From lumber to literature: Larson pens her first novel

By Stacy Walenter

When Bonnie Larson went to Newfoundland to do genealogy research about her great-great grandfather Alexander Cooper, she didn’t expect to see a park in the small town of Harbor Grace with an airplane and a statue of Amelia Earhart.
Though Larson would discover that Earhart had flown from Harbor Grace to Ireland, meaning it was possible that her family may have known the famous pilot, Larson didn’t necessarily think much of it, except that the possible acquaintance was intriguing.
Later, when Larson visited Waynoka, Oklahoma for more research, she found Earhart again. This serendipity, this repetition, stirred something in Larson. She began to research Earhart more.
“She was such a big part of our country moving forward,” Larson said. “She showed us there’s no glass ceiling. You can do anything you want if you just believe in yourself.”
The idea of Earhart brewed in Larson’s mind for several years before Larson finally decided to set Earhart in the center of her recently published novel Flying So High. Larson’s novel is historical fiction with Christian themes and interweaves the stories of Earhart, Theodore Roosevelt, Alexander Graham Bell, and Admirals Richard Peary and Robert Byrd.
The novel focuses on how these pioneers changed America at the turn of the 20th century.
“These individuals were opening the world and Bell brought them back together with the telephone,” Larson said.
Larson especially appreciates Bell, who was a proponent of women.
Larson also incorporated her great-great grandfather into the novel. Cooper was friends with Admiral Peary. Cooper sailed out to greet Peary after he returned to Sydney, Newfoundland from the north pole.
“These people had incredible talent and combined those talents in the spirit of cooperation. They made great things happen for all of us. They opened new doors for all of us. Believe in your journey, believe in yourself, and believe in others because all things are possible,” Larson said.
The spirit of local cooperation also helped initially lead Larson to novel writing. While taking business classes at Flathead Valley Community College’s Lincoln County Campus, Chad Shilling sat Larson down and said that he didn’t want to let her graduate with just a business degree. He wanted her more well-rounded. And he wouldn’t take no for an answer.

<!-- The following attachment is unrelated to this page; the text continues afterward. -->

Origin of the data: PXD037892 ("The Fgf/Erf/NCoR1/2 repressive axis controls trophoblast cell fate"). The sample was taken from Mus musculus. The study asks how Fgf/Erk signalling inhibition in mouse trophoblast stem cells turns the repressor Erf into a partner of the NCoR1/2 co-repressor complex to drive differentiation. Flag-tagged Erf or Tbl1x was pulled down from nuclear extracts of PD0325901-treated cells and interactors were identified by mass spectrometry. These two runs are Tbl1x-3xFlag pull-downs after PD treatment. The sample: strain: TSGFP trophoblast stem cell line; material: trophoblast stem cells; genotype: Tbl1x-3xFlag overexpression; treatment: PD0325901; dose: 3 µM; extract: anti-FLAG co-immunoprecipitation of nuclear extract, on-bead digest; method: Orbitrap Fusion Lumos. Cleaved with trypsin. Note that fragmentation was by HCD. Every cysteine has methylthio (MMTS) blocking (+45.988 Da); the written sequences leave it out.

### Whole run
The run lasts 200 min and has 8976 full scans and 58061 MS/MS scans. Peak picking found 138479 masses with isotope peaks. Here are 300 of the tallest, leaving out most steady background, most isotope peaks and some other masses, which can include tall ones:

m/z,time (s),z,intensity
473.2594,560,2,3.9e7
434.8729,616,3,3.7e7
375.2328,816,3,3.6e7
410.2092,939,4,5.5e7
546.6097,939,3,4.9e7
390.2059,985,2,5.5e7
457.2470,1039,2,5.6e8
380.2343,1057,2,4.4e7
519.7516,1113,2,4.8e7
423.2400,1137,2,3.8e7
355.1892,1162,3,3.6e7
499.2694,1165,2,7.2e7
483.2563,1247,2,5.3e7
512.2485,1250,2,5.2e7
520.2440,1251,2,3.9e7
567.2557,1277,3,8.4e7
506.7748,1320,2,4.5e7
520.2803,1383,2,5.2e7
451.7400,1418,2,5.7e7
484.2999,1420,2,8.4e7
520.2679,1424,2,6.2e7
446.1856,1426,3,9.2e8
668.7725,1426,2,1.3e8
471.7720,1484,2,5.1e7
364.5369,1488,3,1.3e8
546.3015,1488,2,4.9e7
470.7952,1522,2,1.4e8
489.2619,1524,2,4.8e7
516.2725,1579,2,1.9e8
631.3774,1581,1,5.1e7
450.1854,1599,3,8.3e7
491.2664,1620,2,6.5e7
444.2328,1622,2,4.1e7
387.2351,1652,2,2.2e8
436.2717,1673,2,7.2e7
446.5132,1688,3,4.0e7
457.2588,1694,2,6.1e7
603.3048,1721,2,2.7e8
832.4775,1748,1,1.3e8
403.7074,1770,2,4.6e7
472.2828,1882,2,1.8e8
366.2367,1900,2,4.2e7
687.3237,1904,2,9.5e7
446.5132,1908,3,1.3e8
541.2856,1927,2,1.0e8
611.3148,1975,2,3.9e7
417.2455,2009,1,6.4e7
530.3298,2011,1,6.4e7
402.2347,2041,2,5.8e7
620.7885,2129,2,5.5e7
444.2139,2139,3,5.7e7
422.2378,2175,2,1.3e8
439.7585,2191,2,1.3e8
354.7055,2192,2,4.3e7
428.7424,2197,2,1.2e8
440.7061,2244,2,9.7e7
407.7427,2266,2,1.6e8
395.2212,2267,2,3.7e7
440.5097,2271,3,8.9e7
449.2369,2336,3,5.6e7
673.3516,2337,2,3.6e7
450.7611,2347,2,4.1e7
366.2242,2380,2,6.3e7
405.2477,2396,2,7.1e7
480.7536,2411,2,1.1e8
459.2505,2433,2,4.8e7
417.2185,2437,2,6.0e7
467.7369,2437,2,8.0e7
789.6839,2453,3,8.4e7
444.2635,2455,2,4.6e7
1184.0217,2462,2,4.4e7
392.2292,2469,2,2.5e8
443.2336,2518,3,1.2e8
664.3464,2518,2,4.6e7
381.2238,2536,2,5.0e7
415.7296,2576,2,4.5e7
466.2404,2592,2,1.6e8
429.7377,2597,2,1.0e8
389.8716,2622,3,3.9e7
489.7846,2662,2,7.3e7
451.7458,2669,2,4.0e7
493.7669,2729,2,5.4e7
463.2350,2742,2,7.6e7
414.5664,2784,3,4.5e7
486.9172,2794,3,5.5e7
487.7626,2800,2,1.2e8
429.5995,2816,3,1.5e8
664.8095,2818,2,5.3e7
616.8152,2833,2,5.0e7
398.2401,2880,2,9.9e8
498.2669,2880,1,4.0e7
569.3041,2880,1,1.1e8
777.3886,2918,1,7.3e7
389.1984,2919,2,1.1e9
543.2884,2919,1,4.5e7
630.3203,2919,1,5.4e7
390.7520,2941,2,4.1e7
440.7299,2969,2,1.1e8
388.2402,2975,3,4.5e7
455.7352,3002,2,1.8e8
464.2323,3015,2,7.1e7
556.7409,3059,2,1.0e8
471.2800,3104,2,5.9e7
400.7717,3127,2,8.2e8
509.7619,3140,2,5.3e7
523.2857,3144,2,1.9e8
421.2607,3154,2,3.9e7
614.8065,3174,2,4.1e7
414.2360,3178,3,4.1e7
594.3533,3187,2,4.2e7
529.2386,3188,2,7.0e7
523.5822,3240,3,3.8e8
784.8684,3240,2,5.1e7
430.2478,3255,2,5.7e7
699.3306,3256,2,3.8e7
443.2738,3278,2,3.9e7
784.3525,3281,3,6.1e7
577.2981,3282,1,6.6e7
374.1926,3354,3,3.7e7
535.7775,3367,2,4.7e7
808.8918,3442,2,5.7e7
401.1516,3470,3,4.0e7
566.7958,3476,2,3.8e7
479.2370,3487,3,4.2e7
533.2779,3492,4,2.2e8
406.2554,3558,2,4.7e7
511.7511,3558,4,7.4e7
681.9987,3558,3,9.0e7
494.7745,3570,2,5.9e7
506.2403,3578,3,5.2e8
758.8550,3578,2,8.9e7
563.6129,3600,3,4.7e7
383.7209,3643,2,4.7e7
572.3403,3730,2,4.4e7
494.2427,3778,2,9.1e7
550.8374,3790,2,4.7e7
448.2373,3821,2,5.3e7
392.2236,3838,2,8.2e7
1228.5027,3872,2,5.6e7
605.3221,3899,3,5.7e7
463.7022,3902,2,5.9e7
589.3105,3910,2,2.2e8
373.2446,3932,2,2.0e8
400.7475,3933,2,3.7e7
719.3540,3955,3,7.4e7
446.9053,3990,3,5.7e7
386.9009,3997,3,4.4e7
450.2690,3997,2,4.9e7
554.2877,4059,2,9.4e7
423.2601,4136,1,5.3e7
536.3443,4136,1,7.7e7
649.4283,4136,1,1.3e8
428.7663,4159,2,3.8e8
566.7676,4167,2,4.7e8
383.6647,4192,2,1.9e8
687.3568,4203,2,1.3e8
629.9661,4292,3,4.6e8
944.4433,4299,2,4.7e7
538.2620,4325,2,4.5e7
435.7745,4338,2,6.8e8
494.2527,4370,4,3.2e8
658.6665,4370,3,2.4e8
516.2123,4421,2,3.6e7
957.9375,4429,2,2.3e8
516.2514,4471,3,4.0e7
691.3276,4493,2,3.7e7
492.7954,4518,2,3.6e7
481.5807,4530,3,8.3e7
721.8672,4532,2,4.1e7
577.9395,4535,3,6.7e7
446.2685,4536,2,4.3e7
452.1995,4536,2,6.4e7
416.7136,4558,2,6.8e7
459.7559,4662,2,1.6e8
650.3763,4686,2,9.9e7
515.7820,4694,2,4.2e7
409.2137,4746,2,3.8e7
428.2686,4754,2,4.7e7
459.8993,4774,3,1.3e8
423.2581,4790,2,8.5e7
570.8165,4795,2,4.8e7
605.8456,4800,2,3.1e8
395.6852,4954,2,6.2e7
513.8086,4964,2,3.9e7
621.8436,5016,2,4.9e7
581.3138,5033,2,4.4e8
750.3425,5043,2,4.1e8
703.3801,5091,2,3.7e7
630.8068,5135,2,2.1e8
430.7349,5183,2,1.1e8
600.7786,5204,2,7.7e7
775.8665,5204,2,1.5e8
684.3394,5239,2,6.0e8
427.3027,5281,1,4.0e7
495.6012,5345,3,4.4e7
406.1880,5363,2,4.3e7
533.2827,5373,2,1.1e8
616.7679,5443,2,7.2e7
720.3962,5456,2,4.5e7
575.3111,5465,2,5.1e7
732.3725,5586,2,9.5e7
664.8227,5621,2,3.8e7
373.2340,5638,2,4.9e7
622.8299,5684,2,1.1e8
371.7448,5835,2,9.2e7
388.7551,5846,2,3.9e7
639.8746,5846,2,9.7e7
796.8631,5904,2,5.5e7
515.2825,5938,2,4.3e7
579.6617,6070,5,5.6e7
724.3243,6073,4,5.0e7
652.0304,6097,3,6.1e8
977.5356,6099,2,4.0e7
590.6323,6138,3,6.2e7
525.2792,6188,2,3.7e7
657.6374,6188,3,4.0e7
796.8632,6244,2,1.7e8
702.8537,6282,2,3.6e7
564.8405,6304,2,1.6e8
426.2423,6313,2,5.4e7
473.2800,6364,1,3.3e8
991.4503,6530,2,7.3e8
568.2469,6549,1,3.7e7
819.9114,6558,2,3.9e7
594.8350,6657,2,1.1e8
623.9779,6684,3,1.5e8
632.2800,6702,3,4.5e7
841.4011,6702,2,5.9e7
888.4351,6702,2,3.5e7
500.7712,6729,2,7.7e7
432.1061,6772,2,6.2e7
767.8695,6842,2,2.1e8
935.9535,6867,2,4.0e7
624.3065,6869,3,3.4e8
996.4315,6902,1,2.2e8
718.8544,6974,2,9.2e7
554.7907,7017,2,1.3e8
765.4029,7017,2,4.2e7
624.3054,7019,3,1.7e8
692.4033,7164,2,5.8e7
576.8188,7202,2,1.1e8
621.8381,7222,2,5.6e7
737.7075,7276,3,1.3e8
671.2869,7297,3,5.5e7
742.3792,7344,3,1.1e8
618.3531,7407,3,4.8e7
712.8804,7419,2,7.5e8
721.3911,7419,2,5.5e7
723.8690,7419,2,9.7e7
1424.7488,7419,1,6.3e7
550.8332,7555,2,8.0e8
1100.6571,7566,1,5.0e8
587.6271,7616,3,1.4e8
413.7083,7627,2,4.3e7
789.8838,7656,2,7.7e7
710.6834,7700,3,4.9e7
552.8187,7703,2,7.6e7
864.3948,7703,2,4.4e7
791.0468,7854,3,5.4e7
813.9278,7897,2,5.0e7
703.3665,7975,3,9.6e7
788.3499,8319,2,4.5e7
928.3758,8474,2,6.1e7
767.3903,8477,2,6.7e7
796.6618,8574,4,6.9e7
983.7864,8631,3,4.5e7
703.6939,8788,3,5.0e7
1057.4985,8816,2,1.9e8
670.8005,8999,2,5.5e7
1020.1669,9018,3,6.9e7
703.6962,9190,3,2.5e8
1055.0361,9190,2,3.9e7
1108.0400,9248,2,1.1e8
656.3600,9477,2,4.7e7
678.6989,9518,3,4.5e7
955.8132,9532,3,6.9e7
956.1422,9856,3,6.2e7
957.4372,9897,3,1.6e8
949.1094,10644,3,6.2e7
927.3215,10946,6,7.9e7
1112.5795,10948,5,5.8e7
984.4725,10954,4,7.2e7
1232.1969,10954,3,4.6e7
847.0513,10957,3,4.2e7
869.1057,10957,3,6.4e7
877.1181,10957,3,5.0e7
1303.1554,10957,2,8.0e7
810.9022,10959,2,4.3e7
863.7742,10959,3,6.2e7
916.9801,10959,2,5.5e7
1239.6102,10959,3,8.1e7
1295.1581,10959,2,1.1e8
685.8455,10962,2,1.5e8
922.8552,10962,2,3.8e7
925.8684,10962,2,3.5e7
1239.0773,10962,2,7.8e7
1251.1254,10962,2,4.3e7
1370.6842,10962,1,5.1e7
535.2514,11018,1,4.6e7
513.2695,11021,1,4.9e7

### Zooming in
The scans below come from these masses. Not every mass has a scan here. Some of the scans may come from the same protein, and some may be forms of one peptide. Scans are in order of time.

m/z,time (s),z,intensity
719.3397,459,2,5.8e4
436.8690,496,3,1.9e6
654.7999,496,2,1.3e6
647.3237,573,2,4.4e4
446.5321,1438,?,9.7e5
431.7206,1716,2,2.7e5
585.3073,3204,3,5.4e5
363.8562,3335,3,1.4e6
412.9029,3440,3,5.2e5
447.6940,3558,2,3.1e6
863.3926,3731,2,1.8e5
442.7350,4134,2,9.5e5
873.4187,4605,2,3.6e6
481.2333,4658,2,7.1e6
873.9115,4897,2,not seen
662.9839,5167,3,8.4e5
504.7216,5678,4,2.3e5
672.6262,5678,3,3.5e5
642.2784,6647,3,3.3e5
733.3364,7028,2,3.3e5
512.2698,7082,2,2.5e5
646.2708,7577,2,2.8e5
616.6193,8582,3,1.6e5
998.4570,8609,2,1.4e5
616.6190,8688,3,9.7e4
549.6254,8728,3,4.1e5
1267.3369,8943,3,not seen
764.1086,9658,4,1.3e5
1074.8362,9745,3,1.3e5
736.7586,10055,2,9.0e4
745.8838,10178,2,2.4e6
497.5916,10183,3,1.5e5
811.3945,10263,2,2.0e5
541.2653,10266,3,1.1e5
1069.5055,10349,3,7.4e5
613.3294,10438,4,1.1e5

Larson said it was the most sage advice she has ever received.
So, Larson began taking science and English classes, but it was Shakespeare who had the most profound effect on the budding novelist, especially A Midsummer Night’s Dream.
“I took Shakespeare’s Comedies from Dorothy Hintz and I was hooked,” Larson said. “I wanted to discover how Shakespeare wrote to multiple audiences.”
Larson hopes that she is writing to multiple audiences in her own novel: the spiritual, the non-religious, and the scientific.
“A couple of the people in the book wrestle with how they feel about God,” Larson said. “Wrestling is a good thing.”
Between Hintz and FVCC’s other writing instructor, the late John Herrmann, Larson began to find her authorial voice.
Hintz commended her for so quickly understanding the heart of literature, for grasping what Shakespeare was trying to do. Herrmann praised her writing style and called her a “contemporary Hemingway.”
Larson adds Flying So High to her other five-star Amazon books. She has also contributed to The Spiritual Writers’ Network 2016, 365 Days of Angel Prayers, and 111 Morning Meditations.
Larson plans to have several book signings in the near future. One of these signings will occur at the grand opening of Larson’s roadside chapel, located near Larson Lumber. It will be called Three Bells Chapel.
As a lay minister, Larson said she constantly strives to uplift people. As an integral part of Larson Lumber for nearly 20 years, she sees her work as not merely the supplying of boards, but contributing to the growth and development of the community.
Larson is currently working on two more novels. In these she hopes to explore the spirit of cooperation today and how the social aspects of our human lives are declining. She believes that if people come together in dialog, and if people can believe in themselves, any problem can be tackled.
Flying So High is now available for Kindle and in paperback at You can also visit the website or like the Facebook page at